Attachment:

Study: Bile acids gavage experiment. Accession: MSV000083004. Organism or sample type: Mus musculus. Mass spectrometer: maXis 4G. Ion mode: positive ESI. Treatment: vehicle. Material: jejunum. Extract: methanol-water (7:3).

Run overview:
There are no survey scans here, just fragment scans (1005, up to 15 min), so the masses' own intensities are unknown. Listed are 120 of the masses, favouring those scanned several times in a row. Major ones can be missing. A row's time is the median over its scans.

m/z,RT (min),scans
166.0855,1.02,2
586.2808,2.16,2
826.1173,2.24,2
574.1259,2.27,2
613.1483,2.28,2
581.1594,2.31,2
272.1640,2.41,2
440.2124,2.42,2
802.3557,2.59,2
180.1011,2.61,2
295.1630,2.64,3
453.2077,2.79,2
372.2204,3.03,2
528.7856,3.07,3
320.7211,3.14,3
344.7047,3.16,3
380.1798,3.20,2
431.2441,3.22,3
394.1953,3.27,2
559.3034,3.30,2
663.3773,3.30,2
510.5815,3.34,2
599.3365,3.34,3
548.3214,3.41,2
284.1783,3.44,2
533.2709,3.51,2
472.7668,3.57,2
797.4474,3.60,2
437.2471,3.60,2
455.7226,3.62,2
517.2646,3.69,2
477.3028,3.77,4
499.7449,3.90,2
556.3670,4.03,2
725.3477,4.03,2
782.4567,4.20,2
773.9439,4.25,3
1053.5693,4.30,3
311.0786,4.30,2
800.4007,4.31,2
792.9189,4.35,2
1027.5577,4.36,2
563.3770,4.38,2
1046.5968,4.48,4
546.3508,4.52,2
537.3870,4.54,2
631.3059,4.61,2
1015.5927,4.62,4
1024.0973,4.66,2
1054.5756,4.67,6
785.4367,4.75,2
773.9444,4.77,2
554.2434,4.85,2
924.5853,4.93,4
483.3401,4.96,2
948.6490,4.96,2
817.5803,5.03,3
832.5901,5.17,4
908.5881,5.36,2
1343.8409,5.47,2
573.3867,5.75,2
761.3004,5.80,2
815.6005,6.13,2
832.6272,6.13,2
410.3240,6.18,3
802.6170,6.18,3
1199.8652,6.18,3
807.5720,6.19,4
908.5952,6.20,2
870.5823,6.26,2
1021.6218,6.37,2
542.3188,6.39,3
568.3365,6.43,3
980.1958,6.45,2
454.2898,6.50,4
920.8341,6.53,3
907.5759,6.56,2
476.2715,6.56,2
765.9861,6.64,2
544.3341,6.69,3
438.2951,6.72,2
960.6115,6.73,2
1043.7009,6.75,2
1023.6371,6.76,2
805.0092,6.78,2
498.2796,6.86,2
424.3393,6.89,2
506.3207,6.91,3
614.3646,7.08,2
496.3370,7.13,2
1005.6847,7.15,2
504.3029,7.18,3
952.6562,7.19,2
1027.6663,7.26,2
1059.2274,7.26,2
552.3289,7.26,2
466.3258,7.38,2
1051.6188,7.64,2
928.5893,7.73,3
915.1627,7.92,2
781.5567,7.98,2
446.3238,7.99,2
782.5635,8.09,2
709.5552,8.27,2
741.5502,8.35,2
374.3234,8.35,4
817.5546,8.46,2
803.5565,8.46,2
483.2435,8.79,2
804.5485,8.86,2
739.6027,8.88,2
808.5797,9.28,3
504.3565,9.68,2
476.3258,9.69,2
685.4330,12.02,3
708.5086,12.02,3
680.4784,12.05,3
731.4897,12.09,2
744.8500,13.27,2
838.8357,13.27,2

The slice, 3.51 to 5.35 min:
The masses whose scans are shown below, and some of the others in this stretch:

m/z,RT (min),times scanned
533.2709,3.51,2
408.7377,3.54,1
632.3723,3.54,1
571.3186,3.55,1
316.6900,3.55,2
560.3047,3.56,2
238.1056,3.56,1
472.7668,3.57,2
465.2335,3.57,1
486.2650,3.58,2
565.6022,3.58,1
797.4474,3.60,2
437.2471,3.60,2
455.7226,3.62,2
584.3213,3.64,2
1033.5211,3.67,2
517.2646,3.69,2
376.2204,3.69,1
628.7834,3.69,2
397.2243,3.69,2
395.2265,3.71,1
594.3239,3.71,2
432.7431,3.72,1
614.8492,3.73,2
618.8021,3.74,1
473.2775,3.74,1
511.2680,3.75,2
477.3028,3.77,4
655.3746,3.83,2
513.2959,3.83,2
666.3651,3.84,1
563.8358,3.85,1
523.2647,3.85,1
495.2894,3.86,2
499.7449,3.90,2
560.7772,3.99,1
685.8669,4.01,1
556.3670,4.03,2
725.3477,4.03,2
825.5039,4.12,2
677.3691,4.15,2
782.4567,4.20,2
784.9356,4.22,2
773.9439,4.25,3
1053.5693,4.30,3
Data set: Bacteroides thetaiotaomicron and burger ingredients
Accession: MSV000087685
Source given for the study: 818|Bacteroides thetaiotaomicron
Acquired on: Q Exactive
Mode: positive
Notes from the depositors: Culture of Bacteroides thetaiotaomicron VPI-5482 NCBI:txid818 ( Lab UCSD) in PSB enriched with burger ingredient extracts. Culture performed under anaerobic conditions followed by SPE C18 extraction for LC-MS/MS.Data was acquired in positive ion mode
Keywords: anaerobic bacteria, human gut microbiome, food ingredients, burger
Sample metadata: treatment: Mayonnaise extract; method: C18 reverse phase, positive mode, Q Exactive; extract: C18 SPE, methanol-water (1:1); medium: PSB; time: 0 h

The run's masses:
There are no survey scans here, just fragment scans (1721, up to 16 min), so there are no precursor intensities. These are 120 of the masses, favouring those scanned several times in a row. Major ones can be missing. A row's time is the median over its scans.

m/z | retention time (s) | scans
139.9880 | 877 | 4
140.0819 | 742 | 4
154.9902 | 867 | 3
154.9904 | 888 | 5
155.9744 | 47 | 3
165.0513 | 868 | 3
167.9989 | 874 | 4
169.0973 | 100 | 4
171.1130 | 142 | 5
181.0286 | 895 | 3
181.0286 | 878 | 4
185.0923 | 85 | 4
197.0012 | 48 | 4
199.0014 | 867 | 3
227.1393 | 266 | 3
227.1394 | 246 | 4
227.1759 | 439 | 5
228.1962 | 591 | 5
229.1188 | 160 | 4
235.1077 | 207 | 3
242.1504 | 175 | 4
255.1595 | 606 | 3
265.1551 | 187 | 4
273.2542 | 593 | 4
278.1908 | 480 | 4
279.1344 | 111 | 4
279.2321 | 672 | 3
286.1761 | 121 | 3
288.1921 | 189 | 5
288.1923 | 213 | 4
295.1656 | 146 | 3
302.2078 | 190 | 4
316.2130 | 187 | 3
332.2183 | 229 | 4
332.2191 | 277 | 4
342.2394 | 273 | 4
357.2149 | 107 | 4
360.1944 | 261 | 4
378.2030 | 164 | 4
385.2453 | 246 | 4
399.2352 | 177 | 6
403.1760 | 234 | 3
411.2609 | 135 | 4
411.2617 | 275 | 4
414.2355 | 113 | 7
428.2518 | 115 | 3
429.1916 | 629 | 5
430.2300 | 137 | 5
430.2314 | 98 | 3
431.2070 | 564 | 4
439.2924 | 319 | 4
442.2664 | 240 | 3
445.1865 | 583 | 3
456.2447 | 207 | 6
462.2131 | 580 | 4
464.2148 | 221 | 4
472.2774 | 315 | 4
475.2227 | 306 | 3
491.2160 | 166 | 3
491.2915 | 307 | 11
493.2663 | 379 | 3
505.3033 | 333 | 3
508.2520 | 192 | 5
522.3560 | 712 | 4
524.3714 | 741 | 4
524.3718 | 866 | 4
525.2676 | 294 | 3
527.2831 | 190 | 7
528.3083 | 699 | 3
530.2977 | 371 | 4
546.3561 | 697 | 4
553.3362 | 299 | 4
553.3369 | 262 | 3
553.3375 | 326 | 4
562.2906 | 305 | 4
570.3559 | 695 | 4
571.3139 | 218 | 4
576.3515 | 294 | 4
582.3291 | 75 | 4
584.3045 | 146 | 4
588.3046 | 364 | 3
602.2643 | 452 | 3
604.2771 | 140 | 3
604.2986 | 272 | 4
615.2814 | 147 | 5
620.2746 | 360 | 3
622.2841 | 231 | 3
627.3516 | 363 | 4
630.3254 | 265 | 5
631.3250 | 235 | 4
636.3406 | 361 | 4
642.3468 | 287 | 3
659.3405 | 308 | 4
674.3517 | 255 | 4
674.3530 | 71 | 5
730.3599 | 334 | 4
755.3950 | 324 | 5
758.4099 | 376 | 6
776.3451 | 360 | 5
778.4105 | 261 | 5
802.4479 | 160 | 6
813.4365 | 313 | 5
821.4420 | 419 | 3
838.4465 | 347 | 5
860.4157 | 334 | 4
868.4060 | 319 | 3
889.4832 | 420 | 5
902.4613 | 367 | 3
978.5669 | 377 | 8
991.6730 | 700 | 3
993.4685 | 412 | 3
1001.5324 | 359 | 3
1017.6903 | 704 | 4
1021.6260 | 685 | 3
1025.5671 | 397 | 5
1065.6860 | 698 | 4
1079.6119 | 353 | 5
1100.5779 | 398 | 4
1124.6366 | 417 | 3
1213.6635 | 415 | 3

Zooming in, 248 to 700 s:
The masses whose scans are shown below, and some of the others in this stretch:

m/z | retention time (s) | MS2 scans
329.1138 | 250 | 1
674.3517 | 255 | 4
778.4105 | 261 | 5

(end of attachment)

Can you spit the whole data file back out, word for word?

Study: Bile acids gavage experiment. Accession: MSV000083004. Organism or sample type: Mus musculus. Mass spectrometer: maXis 4G. Ion mode: positive ESI. Treatment: vehicle. Material: jejunum. Extract: methanol-water (7:3).

Run overview:
There are no survey scans here, just fragment scans (1005, up to 15 min), so the masses' own intensities are unknown. Listed are 120 of the masses, favouring those scanned several times in a row. Major ones can be missing. A row's time is the median over its scans.

m/z,RT (min),scans
166.0855,1.02,2
586.2808,2.16,2
826.1173,2.24,2
574.1259,2.27,2
613.1483,2.28,2
581.1594,2.31,2
272.1640,2.41,2
440.2124,2.42,2
802.3557,2.59,2
180.1011,2.61,2
295.1630,2.64,3
453.2077,2.79,2
372.2204,3.03,2
528.7856,3.07,3
320.7211,3.14,3
344.7047,3.16,3
380.1798,3.20,2
431.2441,3.22,3
394.1953,3.27,2
559.3034,3.30,2
663.3773,3.30,2
510.5815,3.34,2
599.3365,3.34,3
548.3214,3.41,2
284.1783,3.44,2
533.2709,3.51,2
472.7668,3.57,2
797.4474,3.60,2
437.2471,3.60,2
455.7226,3.62,2
517.2646,3.69,2
477.3028,3.77,4
499.7449,3.90,2
556.3670,4.03,2
725.3477,4.03,2
782.4567,4.20,2
773.9439,4.25,3
1053.5693,4.30,3
311.0786,4.30,2
800.4007,4.31,2
792.9189,4.35,2
1027.5577,4.36,2
563.3770,4.38,2
1046.5968,4.48,4
546.3508,4.52,2
537.3870,4.54,2
631.3059,4.61,2
1015.5927,4.62,4
1024.0973,4.66,2
1054.5756,4.67,6
785.4367,4.75,2
773.9444,4.77,2
554.2434,4.85,2
924.5853,4.93,4
483.3401,4.96,2
948.6490,4.96,2
817.5803,5.03,3
832.5901,5.17,4
908.5881,5.36,2
1343.8409,5.47,2
573.3867,5.75,2
761.3004,5.80,2
815.6005,6.13,2
832.6272,6.13,2
410.3240,6.18,3
802.6170,6.18,3
1199.8652,6.18,3
807.5720,6.19,4
908.5952,6.20,2
870.5823,6.26,2
1021.6218,6.37,2
542.3188,6.39,3
568.3365,6.43,3
980.1958,6.45,2
454.2898,6.50,4
920.8341,6.53,3
907.5759,6.56,2
476.2715,6.56,2
765.9861,6.64,2
544.3341,6.69,3
438.2951,6.72,2
960.6115,6.73,2
1043.7009,6.75,2
1023.6371,6.76,2
805.0092,6.78,2
498.2796,6.86,2
424.3393,6.89,2
506.3207,6.91,3
614.3646,7.08,2
496.3370,7.13,2
1005.6847,7.15,2
504.3029,7.18,3
952.6562,7.19,2
1027.6663,7.26,2
1059.2274,7.26,2
552.3289,7.26,2
466.3258,7.38,2
1051.6188,7.64,2
928.5893,7.73,3
915.1627,7.92,2
781.5567,7.98,2
446.3238,7.99,2
782.5635,8.09,2
709.5552,8.27,2
741.5502,8.35,2
374.3234,8.35,4
817.5546,8.46,2
803.5565,8.46,2
483.2435,8.79,2
804.5485,8.86,2
739.6027,8.88,2
808.5797,9.28,3
504.3565,9.68,2
476.3258,9.69,2
685.4330,12.02,3
708.5086,12.02,3
680.4784,12.05,3
731.4897,12.09,2
744.8500,13.27,2
838.8357,13.27,2

The slice, 3.51 to 5.35 min:
The masses whose scans are shown below, and some of the others in this stretch:

m/z,RT (min),times scanned
533.2709,3.51,2
408.7377,3.54,1
632.3723,3.54,1
571.3186,3.55,1
316.6900,3.55,2
560.3047,3.56,2
238.1056,3.56,1
472.7668,3.57,2
465.2335,3.57,1
486.2650,3.58,2
565.6022,3.58,1
797.4474,3.60,2
437.2471,3.60,2
455.7226,3.62,2
584.3213,3.64,2
1033.5211,3.67,2
517.2646,3.69,2
376.2204,3.69,1
628.7834,3.69,2
397.2243,3.69,2
395.2265,3.71,1
594.3239,3.71,2
432.7431,3.72,1
614.8492,3.73,2
618.8021,3.74,1
473.2775,3.74,1
511.2680,3.75,2
477.3028,3.77,4
655.3746,3.83,2
513.2959,3.83,2
666.3651,3.84,1
563.8358,3.85,1
523.2647,3.85,1
495.2894,3.86,2
499.7449,3.90,2
560.7772,3.99,1
685.8669,4.01,1
556.3670,4.03,2
725.3477,4.03,2
825.5039,4.12,2
677.3691,4.15,2
782.4567,4.20,2
784.9356,4.22,2
773.9439,4.25,3
1053.5693,4.30,3
Data set: Bacteroides thetaiotaomicron and burger ingredients
Accession: MSV000087685
Source given for the study: 818|Bacteroides thetaiotaomicron
Acquired on: Q Exactive
Mode: positive
Notes from the depositors: Culture of Bacteroides thetaiotaomicron VPI-5482 NCBI:txid818 ( Lab UCSD) in PSB enriched with burger ingredient extracts. Culture performed under anaerobic conditions followed by SPE C18 extraction for LC-MS/MS.Data was acquired in positive ion mode
Keywords: anaerobic bacteria, human gut microbiome, food ingredients, burger
Sample metadata: treatment: Mayonnaise extract; method: C18 reverse phase, positive mode, Q Exactive; extract: C18 SPE, methanol-water (1:1); medium: PSB; time: 0 h

The run's masses:
There are no survey scans here, just fragment scans (1721, up to 16 min), so there are no precursor intensities. These are 120 of the masses, favouring those scanned several times in a row. Major ones can be missing. A row's time is the median over its scans.

m/z | retention time (s) | scans
139.9880 | 877 | 4
140.0819 | 742 | 4
154.9902 | 867 | 3
154.9904 | 888 | 5
155.9744 | 47 | 3
165.0513 | 868 | 3
167.9989 | 874 | 4
169.0973 | 100 | 4
171.1130 | 142 | 5
181.0286 | 895 | 3
181.0286 | 878 | 4
185.0923 | 85 | 4
197.0012 | 48 | 4
199.0014 | 867 | 3
227.1393 | 266 | 3
227.1394 | 246 | 4
227.1759 | 439 | 5
228.1962 | 591 | 5
229.1188 | 160 | 4
235.1077 | 207 | 3
242.1504 | 175 | 4
255.1595 | 606 | 3
265.1551 | 187 | 4
273.2542 | 593 | 4
278.1908 | 480 | 4
279.1344 | 111 | 4
279.2321 | 672 | 3
286.1761 | 121 | 3
288.1921 | 189 | 5
288.1923 | 213 | 4
295.1656 | 146 | 3
302.2078 | 190 | 4
316.2130 | 187 | 3
332.2183 | 229 | 4
332.2191 | 277 | 4
342.2394 | 273 | 4
357.2149 | 107 | 4
360.1944 | 261 | 4
378.2030 | 164 | 4
385.2453 | 246 | 4
399.2352 | 177 | 6
403.1760 | 234 | 3
411.2609 | 135 | 4
411.2617 | 275 | 4
414.2355 | 113 | 7
428.2518 | 115 | 3
429.1916 | 629 | 5
430.2300 | 137 | 5
430.2314 | 98 | 3
431.2070 | 564 | 4
439.2924 | 319 | 4
442.2664 | 240 | 3
445.1865 | 583 | 3
456.2447 | 207 | 6
462.2131 | 580 | 4
464.2148 | 221 | 4
472.2774 | 315 | 4
475.2227 | 306 | 3
491.2160 | 166 | 3
491.2915 | 307 | 11
493.2663 | 379 | 3
505.3033 | 333 | 3
508.2520 | 192 | 5
522.3560 | 712 | 4
524.3714 | 741 | 4
524.3718 | 866 | 4
525.2676 | 294 | 3
527.2831 | 190 | 7
528.3083 | 699 | 3
530.2977 | 371 | 4
546.3561 | 697 | 4
553.3362 | 299 | 4
553.3369 | 262 | 3
553.3375 | 326 | 4
562.2906 | 305 | 4
570.3559 | 695 | 4
571.3139 | 218 | 4
576.3515 | 294 | 4
582.3291 | 75 | 4
584.3045 | 146 | 4
588.3046 | 364 | 3
602.2643 | 452 | 3
604.2771 | 140 | 3
604.2986 | 272 | 4
615.2814 | 147 | 5
620.2746 | 360 | 3
622.2841 | 231 | 3
627.3516 | 363 | 4
630.3254 | 265 | 5
631.3250 | 235 | 4
636.3406 | 361 | 4
642.3468 | 287 | 3
659.3405 | 308 | 4
674.3517 | 255 | 4
674.3530 | 71 | 5
730.3599 | 334 | 4
755.3950 | 324 | 5
758.4099 | 376 | 6
776.3451 | 360 | 5
778.4105 | 261 | 5
802.4479 | 160 | 6
813.4365 | 313 | 5
821.4420 | 419 | 3
838.4465 | 347 | 5
860.4157 | 334 | 4
868.4060 | 319 | 3
889.4832 | 420 | 5
902.4613 | 367 | 3
978.5669 | 377 | 8
991.6730 | 700 | 3
993.4685 | 412 | 3
1001.5324 | 359 | 3
1017.6903 | 704 | 4
1021.6260 | 685 | 3
1025.5671 | 397 | 5
1065.6860 | 698 | 4
1079.6119 | 353 | 5
1100.5779 | 398 | 4
1124.6366 | 417 | 3
1213.6635 | 415 | 3

Zooming in, 248 to 700 s:
The masses whose scans are shown below, and some of the others in this stretch:

m/z | retention time (s) | MS2 scans
329.1138 | 250 | 1
674.3517 | 255 | 4
778.4105 | 261 | 5